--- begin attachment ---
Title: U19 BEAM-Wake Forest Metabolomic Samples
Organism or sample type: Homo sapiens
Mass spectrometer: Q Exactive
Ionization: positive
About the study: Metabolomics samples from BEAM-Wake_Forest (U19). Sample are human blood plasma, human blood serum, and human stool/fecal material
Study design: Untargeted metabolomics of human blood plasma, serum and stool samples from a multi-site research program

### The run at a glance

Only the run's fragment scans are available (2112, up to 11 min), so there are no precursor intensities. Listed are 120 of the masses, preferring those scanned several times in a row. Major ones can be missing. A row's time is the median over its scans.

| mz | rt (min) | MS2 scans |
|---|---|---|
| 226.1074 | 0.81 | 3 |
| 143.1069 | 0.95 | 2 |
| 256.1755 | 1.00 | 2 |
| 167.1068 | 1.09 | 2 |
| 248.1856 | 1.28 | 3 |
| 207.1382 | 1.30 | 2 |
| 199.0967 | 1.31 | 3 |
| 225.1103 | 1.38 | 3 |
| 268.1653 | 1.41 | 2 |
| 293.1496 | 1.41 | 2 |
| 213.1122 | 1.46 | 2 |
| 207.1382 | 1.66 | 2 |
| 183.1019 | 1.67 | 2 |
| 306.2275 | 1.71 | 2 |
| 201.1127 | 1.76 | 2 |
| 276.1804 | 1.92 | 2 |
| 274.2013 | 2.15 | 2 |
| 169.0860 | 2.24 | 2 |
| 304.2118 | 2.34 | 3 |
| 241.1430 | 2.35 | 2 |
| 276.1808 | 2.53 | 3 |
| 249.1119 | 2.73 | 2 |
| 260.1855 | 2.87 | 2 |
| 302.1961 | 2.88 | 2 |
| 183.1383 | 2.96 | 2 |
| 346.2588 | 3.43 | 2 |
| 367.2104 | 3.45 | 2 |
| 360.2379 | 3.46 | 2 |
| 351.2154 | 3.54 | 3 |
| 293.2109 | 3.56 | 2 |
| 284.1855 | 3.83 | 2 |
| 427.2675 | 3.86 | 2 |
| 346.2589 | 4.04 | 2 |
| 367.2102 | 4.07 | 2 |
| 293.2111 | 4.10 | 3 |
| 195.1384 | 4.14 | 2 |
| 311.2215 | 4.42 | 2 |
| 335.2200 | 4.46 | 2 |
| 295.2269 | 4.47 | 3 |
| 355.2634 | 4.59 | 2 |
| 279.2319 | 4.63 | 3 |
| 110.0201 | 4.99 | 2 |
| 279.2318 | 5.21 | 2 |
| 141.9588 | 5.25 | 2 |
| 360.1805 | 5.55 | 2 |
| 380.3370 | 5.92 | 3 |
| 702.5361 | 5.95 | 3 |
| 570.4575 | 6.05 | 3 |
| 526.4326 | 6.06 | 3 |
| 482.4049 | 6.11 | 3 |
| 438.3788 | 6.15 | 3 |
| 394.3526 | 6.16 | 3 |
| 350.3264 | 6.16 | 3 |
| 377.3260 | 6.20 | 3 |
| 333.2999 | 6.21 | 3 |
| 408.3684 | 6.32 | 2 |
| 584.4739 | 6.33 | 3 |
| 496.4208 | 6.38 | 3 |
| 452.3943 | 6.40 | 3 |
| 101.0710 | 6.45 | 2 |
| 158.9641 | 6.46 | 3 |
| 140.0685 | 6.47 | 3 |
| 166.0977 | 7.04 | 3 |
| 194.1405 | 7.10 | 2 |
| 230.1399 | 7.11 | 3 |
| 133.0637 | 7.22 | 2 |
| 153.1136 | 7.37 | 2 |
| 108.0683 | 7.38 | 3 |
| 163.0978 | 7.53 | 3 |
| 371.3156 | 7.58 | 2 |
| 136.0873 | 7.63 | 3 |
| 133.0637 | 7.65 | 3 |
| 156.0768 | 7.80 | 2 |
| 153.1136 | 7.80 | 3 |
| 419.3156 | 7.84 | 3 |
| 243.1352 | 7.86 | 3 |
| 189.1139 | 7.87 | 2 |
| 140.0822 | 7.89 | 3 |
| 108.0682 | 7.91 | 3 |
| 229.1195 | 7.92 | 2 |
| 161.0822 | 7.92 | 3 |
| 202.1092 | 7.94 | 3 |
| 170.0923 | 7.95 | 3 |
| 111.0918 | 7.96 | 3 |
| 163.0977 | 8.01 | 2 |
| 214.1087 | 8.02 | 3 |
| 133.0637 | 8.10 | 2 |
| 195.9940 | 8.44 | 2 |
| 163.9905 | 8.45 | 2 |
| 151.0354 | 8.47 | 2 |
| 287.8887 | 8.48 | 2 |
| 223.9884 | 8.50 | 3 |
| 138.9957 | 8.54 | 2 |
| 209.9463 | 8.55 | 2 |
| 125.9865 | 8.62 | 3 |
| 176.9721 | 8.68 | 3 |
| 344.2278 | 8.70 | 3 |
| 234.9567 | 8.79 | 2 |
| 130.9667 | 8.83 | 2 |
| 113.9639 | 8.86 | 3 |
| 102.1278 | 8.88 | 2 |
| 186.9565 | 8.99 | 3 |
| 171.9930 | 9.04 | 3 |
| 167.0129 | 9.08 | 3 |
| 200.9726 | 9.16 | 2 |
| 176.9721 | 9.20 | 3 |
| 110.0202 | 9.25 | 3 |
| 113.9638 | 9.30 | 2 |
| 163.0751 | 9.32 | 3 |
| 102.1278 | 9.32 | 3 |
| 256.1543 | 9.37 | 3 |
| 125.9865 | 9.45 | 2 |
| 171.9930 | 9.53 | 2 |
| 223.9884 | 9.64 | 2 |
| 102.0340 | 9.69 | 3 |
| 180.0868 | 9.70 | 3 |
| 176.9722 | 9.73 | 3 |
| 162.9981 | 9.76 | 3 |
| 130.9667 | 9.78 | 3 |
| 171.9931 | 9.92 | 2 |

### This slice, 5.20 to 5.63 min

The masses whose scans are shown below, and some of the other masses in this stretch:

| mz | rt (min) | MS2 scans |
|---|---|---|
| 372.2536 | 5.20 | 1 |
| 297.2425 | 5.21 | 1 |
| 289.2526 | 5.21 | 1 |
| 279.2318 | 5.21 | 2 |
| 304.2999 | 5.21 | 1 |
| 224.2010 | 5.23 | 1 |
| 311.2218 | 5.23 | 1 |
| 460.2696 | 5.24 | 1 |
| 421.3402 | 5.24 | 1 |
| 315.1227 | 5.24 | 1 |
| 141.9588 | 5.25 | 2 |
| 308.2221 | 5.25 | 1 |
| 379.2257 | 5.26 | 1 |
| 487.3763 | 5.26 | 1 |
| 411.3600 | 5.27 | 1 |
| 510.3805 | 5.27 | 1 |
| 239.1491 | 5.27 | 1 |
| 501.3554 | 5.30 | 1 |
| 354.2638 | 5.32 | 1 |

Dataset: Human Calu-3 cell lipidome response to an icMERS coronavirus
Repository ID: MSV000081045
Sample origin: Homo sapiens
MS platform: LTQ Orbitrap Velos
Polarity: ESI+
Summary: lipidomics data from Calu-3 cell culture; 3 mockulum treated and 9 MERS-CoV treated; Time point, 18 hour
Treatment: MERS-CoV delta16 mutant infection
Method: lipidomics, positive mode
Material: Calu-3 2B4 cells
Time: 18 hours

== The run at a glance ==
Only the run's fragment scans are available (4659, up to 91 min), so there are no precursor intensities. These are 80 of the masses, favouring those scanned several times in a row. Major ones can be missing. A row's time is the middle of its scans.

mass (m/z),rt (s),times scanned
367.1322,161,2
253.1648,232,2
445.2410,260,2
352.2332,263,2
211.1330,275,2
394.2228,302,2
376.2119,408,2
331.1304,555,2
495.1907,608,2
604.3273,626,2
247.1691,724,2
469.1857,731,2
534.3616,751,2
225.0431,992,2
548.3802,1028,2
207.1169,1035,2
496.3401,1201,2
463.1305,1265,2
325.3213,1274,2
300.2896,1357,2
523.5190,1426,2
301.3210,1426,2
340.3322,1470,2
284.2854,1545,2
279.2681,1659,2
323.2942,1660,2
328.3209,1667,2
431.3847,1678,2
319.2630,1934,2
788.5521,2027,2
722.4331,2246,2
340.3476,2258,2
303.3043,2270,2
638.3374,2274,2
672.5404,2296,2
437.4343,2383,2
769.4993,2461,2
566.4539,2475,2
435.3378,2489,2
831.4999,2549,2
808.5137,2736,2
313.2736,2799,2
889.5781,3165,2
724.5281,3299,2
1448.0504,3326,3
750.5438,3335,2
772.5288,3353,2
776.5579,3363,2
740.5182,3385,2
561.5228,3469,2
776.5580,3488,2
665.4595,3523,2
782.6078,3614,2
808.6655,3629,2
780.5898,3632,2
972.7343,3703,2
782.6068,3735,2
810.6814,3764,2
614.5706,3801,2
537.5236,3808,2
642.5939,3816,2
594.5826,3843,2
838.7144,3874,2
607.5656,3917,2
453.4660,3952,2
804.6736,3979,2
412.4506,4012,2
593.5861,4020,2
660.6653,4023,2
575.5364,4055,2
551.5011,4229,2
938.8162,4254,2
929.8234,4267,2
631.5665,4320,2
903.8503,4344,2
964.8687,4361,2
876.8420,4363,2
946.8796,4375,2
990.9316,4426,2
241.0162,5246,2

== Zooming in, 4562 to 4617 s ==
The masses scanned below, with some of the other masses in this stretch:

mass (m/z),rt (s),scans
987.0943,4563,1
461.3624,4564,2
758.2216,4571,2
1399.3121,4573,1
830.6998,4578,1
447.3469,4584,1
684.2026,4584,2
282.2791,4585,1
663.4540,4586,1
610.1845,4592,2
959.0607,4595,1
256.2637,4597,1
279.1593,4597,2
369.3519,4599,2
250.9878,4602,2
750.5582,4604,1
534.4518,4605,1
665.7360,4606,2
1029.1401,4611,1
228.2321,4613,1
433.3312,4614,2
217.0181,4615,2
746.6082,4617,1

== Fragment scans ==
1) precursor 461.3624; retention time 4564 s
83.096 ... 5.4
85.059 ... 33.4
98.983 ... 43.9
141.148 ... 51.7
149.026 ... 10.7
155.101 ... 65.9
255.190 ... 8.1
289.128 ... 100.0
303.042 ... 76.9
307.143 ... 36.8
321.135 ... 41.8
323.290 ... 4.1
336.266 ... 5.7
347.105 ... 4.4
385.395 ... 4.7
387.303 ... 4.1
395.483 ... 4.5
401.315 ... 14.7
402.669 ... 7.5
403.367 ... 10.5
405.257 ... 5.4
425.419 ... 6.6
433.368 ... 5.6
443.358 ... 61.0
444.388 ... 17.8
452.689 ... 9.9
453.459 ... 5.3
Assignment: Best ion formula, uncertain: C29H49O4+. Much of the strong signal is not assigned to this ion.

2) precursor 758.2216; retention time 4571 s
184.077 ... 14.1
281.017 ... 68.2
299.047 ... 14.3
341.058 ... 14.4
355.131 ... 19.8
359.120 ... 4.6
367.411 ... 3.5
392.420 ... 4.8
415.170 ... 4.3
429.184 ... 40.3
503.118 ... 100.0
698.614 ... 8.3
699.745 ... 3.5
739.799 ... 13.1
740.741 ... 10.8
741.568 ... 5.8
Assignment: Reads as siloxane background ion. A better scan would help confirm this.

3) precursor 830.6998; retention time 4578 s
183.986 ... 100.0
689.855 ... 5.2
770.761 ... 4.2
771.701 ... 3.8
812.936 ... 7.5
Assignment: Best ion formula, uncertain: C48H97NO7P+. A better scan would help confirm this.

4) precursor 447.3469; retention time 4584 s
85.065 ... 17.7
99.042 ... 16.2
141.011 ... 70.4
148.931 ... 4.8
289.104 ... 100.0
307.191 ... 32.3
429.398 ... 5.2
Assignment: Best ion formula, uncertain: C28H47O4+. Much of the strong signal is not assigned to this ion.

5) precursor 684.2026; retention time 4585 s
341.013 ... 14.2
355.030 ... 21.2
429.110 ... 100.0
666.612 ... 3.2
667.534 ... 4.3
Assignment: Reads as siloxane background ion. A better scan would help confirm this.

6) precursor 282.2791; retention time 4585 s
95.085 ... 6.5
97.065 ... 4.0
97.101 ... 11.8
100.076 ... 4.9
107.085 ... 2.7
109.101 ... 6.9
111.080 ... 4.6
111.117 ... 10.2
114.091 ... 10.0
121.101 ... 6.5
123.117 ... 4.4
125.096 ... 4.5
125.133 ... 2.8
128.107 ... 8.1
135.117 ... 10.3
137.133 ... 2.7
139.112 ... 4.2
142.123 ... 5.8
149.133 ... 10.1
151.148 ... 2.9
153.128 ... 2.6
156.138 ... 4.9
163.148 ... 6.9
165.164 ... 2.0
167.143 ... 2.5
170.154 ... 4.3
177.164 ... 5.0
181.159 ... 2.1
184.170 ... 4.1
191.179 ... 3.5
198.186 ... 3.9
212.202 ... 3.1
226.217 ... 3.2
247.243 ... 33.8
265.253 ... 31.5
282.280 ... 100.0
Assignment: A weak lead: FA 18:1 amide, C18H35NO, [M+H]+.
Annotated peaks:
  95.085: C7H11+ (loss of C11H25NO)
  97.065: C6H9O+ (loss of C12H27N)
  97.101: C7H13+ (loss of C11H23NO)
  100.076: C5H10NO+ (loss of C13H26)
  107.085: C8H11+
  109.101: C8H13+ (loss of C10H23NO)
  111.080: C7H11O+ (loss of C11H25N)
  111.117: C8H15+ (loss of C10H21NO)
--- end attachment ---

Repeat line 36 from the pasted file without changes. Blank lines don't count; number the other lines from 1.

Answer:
| 346.2588 | 3.43 | 2 |